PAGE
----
The opening 2022 pre-season test is one of the most eagerly-anticipated in years, with huge hype surrounding F1’s revolutionary rules shake-up and brand new cars, marking one of the biggest technical overhauls of all-time.
Despite considerable interest surrounding the new cars, the first time they will run on track together will be behind closed doors with no live timing or television coverage.
With no fans in attendance, F1 is treating the 23-25 February test as effectively being an extended shakedown session, before a second three-day event in Bahrain - which will be broadcast - takes place between 10-12 March.
Crash.net will be on the ground in Spain to keep you up to date with all the action from the first three days of running.
Here’s what to expect from the opening pre-season test of 2022.
A better look at F1 2022
The cars are expected to look different to the ones that were revealed at each team’s respective launch event after it soon became clear that teams were wanting to keep their cards close to their chest.
Aston Martin, McLaren, Ferrari, Williams and Mercedes have all shown off their actual 2022 car - or at least an early version of it - unlike Haas, AlphaTauri, Red Bull and Alpine, who decided to release digital renders or launch a showcar for their respective events.
Red Bull has been the most secretive about its 2022 concept, with only blurry, poor quality images coming out of a recent private shakedown at Silverstone, while the Haas VF-22 looked notably different to the early renderings when it emerged on track for the first time on Monday.
Alfa Romeo will run its C42 challenger in an interim camouflage livery for the opening test, before unveiling its 2022 colours on Sunday.
Teams anticipated that their rivals would conceal certain design elements. As a result, it is likely the cars will change somewhat from the initial launch-spec at the first test and continue to evolve further before the first race in Bahrain on March 20.
“I'm pretty confident people are going to turn up at the first test with an interesting range of interpretations of the regulations,” said AlphaTauri technical director Jody Egginton.
“This will provoke discussion and investigation of possible development directions for all the teams' in-season development plans.”
Crucial run programmes
With just six days of running - the equivalent of three days per driver - before the new season gets underway, it will be vital for the teams to get through their programmes as smoothly as possible.
While lap times should always be taken with a pinch of salt and ultimately count for nothing at testing, strong reliability and lots of mileage is usually a sign that a team is in good shape heading into the first race.
The first three days of running will be key for the drivers to familiarise themselves with their new cars, while enabling the teams to gather vital data about how the car is performing and practice different set-ups.
First proper real-world track running will be crucial for the teams to understand how their new challengers and aerodynamic concepts are working, and if they correlate with expectations and predictions from the extensive simulations amassed over the winter.
“Our objectives in Barcelona are to understand the new car and to learn how to optimise it for the range of tracks that we will visit this season,” said Dave Robson, head of vehicle performance at Williams.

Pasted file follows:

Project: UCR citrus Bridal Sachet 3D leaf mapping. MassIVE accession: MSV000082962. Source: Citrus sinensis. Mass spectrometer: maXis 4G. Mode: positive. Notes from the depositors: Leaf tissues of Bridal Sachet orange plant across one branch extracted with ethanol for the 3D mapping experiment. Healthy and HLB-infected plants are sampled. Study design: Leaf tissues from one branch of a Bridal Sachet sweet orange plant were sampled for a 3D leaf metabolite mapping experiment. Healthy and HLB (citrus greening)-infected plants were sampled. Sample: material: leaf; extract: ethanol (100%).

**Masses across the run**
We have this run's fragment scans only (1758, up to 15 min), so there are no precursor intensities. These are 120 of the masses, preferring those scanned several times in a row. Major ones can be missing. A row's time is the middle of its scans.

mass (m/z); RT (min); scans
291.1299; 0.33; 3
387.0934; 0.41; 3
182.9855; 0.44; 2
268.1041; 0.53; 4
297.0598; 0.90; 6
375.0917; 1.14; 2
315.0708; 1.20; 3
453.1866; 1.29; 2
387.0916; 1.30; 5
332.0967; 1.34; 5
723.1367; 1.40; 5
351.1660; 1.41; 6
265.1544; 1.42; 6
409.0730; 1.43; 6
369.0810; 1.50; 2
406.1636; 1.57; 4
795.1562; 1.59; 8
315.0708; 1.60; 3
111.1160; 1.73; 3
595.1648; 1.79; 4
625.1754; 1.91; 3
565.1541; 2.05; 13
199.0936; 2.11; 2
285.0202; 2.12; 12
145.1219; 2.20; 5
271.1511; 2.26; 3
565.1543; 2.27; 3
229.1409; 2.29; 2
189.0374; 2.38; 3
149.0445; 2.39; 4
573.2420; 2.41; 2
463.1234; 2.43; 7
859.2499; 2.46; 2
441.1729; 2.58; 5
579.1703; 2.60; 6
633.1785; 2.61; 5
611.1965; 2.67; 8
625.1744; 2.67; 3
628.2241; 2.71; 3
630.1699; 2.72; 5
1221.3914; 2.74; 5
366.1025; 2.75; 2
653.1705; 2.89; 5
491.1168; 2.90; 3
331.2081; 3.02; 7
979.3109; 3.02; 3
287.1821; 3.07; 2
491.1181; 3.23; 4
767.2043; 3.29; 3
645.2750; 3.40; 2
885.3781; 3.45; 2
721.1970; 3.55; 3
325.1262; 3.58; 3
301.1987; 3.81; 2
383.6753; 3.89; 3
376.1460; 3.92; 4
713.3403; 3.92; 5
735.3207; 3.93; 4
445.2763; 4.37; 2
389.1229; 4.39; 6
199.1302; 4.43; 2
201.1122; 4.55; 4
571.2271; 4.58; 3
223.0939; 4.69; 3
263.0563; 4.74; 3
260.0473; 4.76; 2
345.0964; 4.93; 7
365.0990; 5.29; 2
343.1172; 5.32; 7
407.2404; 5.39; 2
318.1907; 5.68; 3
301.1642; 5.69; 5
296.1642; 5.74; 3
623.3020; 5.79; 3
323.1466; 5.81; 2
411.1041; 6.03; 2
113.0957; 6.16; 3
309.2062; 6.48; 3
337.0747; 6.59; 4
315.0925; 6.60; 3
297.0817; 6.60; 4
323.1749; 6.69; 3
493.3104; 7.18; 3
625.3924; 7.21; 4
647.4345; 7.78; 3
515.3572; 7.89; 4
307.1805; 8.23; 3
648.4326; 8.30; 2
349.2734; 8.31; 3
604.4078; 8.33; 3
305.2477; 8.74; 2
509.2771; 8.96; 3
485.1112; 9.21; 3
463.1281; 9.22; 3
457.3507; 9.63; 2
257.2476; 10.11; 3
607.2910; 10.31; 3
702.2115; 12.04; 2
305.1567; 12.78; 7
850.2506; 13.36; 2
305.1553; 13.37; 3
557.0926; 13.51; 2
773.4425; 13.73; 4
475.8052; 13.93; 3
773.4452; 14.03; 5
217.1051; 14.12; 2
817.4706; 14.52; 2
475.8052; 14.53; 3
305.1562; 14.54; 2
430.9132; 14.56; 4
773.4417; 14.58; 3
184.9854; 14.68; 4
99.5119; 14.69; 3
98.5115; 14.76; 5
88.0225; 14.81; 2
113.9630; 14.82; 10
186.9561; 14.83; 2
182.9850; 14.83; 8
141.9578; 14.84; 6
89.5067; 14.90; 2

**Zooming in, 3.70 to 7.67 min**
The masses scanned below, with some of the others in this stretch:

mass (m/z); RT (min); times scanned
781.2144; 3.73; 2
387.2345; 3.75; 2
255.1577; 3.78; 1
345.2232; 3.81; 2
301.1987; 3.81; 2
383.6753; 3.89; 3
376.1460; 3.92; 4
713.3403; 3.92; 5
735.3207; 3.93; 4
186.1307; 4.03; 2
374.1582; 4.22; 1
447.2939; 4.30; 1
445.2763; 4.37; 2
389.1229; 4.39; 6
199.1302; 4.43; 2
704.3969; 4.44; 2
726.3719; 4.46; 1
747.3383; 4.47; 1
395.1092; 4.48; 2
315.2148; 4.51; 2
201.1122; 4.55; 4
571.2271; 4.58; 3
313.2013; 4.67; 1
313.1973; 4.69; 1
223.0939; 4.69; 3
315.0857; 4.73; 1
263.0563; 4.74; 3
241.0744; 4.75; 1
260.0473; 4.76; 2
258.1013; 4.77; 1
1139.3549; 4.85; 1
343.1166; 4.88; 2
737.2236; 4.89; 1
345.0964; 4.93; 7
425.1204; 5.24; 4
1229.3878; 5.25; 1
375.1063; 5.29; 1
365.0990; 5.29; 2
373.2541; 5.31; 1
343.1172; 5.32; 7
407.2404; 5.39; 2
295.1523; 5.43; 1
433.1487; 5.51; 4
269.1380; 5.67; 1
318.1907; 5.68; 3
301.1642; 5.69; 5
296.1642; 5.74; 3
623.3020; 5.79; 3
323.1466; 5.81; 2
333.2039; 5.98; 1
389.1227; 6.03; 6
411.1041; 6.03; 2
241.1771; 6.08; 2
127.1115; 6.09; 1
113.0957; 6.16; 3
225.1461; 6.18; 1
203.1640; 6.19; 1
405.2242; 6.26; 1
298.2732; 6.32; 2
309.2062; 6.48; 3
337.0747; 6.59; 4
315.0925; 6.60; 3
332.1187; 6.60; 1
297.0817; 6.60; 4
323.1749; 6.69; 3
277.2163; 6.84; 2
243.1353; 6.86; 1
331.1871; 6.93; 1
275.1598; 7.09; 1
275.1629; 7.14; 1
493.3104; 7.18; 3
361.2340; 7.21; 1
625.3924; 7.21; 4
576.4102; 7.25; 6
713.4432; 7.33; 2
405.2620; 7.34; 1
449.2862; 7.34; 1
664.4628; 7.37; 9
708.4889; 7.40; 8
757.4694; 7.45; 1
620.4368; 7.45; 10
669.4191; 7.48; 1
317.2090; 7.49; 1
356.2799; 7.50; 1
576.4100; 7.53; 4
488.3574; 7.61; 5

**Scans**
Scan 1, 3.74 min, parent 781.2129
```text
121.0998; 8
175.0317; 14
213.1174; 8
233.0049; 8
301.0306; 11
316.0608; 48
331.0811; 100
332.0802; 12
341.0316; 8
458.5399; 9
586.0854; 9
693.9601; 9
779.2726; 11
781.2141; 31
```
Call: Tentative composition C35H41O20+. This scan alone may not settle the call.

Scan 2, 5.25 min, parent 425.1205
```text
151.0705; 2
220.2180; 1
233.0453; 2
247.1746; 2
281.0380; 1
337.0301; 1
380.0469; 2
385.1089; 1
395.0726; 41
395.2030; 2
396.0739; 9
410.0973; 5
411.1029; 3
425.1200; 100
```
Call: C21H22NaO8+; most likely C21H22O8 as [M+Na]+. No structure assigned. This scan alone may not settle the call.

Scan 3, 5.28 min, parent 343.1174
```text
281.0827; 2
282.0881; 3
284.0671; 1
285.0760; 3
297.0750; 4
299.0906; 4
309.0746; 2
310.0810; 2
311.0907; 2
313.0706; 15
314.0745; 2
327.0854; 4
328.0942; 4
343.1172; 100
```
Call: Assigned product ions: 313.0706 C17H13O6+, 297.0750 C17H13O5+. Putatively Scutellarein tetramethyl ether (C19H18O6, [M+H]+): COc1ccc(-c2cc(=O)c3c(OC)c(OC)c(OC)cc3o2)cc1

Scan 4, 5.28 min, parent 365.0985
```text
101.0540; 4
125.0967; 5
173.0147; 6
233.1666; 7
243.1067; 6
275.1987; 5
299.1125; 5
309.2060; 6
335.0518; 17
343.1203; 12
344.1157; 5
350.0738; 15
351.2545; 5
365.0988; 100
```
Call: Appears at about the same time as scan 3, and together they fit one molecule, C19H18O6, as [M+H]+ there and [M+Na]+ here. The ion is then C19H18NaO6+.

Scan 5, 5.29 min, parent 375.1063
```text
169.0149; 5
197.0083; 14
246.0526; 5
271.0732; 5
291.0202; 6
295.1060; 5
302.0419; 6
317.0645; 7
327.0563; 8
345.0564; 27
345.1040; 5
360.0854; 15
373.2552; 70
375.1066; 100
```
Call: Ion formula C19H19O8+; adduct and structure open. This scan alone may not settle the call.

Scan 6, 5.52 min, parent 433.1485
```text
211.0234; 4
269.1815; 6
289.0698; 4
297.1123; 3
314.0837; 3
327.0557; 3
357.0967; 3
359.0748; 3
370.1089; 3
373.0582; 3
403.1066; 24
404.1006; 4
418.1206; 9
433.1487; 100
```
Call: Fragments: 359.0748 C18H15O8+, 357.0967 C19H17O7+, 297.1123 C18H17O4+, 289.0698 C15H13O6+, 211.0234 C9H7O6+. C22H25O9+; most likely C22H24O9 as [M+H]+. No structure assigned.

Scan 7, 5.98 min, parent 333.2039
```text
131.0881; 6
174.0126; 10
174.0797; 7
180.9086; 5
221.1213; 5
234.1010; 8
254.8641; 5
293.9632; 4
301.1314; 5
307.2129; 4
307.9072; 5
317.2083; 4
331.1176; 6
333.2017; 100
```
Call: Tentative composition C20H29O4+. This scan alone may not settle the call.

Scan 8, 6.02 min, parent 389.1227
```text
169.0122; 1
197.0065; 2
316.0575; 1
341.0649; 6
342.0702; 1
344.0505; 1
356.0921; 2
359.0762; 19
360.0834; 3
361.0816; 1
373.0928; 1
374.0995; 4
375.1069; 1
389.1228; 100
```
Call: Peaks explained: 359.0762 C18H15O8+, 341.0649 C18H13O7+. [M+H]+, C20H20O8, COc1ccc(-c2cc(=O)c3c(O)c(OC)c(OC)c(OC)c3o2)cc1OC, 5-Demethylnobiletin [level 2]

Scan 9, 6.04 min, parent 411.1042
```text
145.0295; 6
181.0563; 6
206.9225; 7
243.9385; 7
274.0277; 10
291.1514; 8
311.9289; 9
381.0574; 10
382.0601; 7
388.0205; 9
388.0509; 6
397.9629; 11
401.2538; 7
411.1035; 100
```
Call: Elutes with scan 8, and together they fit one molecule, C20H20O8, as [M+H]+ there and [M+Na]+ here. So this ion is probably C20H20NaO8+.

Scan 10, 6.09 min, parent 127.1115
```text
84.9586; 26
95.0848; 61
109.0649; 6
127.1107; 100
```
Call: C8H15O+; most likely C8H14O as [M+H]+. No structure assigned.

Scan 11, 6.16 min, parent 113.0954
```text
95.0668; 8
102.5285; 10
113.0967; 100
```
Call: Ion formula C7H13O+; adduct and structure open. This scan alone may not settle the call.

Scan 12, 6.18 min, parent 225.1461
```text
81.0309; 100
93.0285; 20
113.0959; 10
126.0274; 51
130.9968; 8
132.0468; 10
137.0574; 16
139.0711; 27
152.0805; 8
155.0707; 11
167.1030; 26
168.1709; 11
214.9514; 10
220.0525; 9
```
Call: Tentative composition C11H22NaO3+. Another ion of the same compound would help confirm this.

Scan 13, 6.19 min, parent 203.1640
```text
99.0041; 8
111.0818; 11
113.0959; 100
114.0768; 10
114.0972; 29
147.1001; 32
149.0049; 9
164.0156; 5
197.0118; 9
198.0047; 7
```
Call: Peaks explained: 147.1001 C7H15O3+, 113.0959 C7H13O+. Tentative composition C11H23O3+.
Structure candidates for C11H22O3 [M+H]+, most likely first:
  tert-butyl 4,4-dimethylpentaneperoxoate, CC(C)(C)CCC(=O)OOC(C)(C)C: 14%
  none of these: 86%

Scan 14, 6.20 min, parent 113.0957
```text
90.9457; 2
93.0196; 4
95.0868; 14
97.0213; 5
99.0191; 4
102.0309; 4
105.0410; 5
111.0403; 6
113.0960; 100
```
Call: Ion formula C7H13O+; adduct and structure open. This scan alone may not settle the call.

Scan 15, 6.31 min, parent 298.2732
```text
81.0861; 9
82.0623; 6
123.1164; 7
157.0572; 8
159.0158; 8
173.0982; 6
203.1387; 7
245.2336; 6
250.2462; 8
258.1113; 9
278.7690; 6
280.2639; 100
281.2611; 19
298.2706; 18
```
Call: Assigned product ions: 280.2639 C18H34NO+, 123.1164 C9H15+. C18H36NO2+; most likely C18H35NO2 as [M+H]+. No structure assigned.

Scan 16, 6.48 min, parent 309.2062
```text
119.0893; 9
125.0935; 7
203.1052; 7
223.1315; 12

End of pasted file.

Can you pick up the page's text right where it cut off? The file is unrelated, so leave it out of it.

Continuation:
"We will also explore the performance potential of the new aerodynamic package and begin the key process of correlating the on-track performance to the wind tunnel predictions.
“We are quite accustomed to testing in Barcelona in February and we know that the overall performance of the car in these conditions is not very representative of most circuits that we will encounter over the next nine months.
“Therefore, we will be looking to understand the potential of the car and how it responds to changes that we make, gathering data and knowledge that we can call upon during the season.”
The first test of F1’s new rules?
As well as levelling the playing field and creating more competition, another aim of the new generation of F1 cars was to produce better racing to improve the on-track spectacle.
The 2022 F1 rules are specifically intended to make overtaking easier by reducing the turbulent flow felt by the following car, which made staying close to the car in front incredibly difficult.
While there have been positive noises coming from F1, others have indicated some doubts about how successful the new rules will be.
Ferrari team principal Mattia Binotto warned it is “very difficult to judge” at such an early stage with only simulations to rely on.
“We need to wait to see on track,” he said. “All we have is simulation and wind tunnel data. It’s very difficult to judge.
“The cars are developing quite a big amount of downforce and performance so I’m expecting not so many differences from last year – but I could be completely wrong. Only the track can tell us.”
And Mercedes team boss Toto Wolff is also cautious about reading too much into early predictions.
"The truth is, I have no idea the concept of the car aerodynamically is fundamentally different to what we have known,” he said.
“Only when we race each other, we will see whether that has become easier or not. I think whoever predicts at that stage that overtaking is going to be easier is bold."
The Barcelona test will provide the teams and drivers with their first opportunity to test this out by purposely running directly behind a rival’s car to simulate a race environment.
This is how Ferrari’s Carlos Sainz hopes to get a clearer picture of the situation.
“At the circuit we can evaluate it,” he explained. “Maybe we’ll run behind other cars just to see how it feels.”